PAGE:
Similar to Cash App, Venmo is a peer-to-peer payment system with social networking functions that allows users to receive and send funds electronically. Venmo also offers a debit card that is accepted by any store that allows Mastercard payments. As a convenient method for purchasing cryptocurrency, Venmo also has dedicated a tab for this feature.

Venmo accounts can be funded in a lot of different ways, such as bank transfers, direct deposits, and checks. These functions do require you to have a Venmo debit card, though. The application process is free, and you’ll need to provide Venmo with proof of your identity. Once your ID has been verified, the card will arrive in a few weeks.

ID verification isn’t required to use the base features of the app, however, and unverified accounts can still receive funds from other Venmo accounts. While paying with an unverified account, you’ll be limited to $299.99 per week. In contrast, verified accounts have limits ranging between $4,999.99 and $6,999.99 per week.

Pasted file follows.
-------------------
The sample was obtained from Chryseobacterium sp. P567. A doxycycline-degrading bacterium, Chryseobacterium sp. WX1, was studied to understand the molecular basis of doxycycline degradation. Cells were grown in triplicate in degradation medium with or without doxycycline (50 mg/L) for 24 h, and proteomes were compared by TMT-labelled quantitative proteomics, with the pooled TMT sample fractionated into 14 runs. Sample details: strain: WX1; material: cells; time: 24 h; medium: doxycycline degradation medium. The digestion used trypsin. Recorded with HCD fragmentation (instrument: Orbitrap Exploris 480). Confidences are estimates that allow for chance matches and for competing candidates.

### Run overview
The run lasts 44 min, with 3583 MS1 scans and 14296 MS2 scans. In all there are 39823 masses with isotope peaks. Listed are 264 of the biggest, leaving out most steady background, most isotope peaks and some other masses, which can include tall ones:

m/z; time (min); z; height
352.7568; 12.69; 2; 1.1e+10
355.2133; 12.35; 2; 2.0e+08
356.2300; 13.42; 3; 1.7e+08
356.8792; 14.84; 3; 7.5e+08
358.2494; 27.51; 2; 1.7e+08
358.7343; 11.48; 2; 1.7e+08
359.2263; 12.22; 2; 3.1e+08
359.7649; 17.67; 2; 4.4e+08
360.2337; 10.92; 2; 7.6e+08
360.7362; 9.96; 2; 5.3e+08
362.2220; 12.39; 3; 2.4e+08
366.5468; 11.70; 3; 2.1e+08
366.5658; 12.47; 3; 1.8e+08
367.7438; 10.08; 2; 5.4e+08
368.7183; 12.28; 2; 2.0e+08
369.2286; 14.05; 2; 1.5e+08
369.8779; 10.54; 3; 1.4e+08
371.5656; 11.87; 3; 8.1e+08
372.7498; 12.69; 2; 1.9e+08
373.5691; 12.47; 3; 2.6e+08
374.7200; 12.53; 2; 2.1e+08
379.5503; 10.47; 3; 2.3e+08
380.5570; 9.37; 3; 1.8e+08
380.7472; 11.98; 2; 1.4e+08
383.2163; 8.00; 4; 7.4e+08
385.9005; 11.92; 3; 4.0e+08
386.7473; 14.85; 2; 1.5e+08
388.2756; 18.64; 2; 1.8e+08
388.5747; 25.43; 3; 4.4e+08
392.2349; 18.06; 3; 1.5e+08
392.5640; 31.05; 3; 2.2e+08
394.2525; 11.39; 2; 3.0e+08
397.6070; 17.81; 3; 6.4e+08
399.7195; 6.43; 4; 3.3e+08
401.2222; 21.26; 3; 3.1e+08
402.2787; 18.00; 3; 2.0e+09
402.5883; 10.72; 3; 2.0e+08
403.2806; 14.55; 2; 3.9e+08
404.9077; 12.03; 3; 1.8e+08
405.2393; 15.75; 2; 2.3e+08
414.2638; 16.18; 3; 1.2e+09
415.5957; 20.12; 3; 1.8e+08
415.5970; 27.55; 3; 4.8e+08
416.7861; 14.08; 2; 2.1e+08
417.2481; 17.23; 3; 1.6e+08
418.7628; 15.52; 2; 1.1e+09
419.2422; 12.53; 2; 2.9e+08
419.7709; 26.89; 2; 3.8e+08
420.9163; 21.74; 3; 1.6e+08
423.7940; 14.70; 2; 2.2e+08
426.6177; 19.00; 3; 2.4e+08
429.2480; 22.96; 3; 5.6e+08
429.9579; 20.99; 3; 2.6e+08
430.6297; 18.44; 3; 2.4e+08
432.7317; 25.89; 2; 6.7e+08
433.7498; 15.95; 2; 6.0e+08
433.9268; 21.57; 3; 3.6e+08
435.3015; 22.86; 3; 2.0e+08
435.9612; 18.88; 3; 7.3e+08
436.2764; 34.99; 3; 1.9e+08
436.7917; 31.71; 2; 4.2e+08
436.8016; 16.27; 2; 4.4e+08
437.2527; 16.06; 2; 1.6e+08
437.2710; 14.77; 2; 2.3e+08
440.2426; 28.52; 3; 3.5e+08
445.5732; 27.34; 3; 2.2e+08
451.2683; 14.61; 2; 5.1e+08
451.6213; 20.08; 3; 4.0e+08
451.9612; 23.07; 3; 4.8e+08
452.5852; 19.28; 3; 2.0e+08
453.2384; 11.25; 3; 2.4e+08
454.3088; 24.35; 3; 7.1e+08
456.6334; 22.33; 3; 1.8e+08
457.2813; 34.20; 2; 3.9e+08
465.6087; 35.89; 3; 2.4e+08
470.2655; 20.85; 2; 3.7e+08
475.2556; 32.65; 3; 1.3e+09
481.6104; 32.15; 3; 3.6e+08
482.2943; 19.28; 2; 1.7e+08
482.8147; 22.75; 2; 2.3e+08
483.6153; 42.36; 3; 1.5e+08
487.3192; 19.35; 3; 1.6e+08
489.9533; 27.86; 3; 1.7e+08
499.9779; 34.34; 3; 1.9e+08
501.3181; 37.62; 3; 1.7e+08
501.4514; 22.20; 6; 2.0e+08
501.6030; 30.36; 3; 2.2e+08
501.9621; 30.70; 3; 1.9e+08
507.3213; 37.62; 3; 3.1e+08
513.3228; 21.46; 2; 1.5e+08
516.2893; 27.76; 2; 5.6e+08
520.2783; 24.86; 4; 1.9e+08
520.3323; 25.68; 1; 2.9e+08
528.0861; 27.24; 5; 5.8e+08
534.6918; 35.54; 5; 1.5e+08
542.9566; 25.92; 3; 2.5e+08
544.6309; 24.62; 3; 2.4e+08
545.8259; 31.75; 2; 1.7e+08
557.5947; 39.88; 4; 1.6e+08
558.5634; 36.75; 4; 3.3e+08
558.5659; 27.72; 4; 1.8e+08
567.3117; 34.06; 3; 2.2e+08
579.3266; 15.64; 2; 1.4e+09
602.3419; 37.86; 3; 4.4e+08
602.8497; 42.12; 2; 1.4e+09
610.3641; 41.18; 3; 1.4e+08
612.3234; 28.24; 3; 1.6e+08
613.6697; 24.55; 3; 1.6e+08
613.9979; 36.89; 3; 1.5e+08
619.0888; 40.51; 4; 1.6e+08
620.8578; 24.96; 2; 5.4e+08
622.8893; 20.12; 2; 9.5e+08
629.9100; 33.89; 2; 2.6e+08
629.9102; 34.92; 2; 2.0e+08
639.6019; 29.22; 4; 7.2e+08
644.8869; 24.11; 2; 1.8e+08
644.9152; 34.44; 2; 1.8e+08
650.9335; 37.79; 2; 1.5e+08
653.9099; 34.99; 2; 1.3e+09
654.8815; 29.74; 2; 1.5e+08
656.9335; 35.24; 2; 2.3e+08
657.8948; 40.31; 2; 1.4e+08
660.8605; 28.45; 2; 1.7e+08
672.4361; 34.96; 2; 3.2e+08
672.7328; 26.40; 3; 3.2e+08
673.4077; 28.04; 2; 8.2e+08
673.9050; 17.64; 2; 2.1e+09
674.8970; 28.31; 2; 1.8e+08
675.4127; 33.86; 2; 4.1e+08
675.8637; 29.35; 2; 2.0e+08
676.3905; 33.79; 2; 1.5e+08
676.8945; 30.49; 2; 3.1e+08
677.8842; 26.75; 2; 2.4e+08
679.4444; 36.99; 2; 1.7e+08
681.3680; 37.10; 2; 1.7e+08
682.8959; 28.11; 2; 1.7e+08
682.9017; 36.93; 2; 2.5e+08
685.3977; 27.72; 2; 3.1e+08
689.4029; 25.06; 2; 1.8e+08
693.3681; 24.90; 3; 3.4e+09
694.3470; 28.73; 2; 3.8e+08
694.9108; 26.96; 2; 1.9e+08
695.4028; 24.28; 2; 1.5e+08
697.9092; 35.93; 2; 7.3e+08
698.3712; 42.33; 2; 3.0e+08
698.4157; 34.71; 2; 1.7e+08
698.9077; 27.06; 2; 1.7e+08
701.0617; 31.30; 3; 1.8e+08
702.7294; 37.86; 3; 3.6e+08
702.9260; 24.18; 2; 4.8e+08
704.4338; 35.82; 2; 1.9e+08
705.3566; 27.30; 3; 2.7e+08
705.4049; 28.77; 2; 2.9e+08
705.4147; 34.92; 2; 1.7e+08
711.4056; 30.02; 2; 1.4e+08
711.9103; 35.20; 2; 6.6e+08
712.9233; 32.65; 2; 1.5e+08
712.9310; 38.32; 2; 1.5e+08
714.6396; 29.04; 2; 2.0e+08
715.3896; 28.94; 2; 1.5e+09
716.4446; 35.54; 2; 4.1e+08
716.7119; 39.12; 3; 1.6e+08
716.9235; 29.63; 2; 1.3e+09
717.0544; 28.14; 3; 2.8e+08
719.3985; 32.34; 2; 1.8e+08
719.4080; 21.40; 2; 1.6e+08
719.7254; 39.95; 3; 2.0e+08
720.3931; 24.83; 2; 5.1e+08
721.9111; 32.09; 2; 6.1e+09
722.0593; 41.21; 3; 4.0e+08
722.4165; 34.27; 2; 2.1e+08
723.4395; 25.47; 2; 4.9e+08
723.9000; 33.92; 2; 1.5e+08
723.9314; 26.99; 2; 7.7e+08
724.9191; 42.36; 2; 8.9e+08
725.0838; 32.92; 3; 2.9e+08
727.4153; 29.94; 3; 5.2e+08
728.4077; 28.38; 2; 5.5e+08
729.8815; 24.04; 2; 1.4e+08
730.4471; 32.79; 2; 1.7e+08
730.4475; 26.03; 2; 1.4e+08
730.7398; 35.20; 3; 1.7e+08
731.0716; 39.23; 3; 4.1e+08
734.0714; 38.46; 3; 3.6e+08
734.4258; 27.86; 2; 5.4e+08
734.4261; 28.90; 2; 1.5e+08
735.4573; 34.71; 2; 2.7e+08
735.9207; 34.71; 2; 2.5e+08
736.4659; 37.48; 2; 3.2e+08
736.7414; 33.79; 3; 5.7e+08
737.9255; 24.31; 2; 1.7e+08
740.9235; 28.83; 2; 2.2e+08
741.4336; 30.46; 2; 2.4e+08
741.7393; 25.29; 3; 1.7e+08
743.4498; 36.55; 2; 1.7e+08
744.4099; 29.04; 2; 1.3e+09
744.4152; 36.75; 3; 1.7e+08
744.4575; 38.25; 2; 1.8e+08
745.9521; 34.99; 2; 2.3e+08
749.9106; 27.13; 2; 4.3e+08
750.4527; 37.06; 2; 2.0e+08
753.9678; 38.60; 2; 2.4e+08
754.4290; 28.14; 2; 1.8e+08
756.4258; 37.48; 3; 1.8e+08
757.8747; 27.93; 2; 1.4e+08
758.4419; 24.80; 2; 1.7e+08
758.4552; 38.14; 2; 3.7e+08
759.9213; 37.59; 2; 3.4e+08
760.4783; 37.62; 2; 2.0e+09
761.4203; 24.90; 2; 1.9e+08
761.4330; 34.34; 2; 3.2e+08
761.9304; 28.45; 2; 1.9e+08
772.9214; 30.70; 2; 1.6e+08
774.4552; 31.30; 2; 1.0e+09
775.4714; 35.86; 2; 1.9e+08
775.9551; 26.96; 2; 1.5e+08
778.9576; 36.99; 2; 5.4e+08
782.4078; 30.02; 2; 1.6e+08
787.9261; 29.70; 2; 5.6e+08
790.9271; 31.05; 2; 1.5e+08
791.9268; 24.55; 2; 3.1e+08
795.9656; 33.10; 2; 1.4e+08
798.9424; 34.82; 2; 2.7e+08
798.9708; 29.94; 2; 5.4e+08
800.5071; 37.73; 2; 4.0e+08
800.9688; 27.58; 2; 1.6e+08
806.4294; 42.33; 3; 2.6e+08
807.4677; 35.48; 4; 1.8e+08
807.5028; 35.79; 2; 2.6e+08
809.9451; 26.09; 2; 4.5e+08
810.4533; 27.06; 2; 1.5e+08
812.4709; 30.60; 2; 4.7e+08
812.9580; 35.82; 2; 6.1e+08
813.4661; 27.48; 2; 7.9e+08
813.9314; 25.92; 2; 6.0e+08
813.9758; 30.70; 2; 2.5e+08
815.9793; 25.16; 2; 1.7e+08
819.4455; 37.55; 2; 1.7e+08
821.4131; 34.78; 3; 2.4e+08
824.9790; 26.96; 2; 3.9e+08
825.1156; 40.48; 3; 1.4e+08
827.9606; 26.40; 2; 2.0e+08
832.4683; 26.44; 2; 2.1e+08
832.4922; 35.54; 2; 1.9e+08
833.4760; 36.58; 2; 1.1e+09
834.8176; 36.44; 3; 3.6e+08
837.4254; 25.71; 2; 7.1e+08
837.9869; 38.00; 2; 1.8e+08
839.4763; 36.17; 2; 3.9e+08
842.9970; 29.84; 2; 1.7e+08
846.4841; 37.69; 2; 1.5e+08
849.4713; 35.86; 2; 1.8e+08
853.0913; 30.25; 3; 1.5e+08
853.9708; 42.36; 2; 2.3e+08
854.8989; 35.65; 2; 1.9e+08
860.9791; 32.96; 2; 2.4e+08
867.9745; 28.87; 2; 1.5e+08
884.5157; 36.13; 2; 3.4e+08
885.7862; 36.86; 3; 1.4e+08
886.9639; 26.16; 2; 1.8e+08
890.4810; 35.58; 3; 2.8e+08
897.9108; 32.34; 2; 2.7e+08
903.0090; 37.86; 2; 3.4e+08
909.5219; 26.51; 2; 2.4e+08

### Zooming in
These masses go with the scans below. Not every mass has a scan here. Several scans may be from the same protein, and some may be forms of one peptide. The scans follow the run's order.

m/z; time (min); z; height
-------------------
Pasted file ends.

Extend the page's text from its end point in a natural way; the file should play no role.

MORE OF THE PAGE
A useful feature of a verified account is the ability to fund it using checks. Depending on your chosen timeframe, your funds can take up to 10 days to appear in your account. There is also an option for expedited delivery within minutes, with the caveat of higher transfer fees.

Like Cash App, credit card fund transfers via Venmo are charged with a 3% fee, though any other kind of fund transfer is free. Check deposit fees range from 1% to 5%. As with Cash App, Venmo funds aren’t FDIC insured, but the company is owned by PayPal, and is subject to the same stringent security measures.

What distinguishes Venmo from other digital wallets is its social networking aspect. Payments made and sent via Venmo can be shown as text messages on its social tab, though amounts aren’t shown. This aspect has been criticized by some as counter-intuitive to the private nature of monetary transactions. In response, Venmo has added a way to keep transactions private, though this feature must be turned on manually by users.

Despite these downsides, Venmo remains a very popular app and is a handy way of quickly transferring money between friends and family.

Pros

  • Free fund transfers between Venmo accounts
  • Mastercard debit card
  • Accepts check deposits
  • A Social aspect to transactions

Cons

  • Funds aren’t FDIC insured
  • Transactions are potentially viewable by the public

How Do They Compare?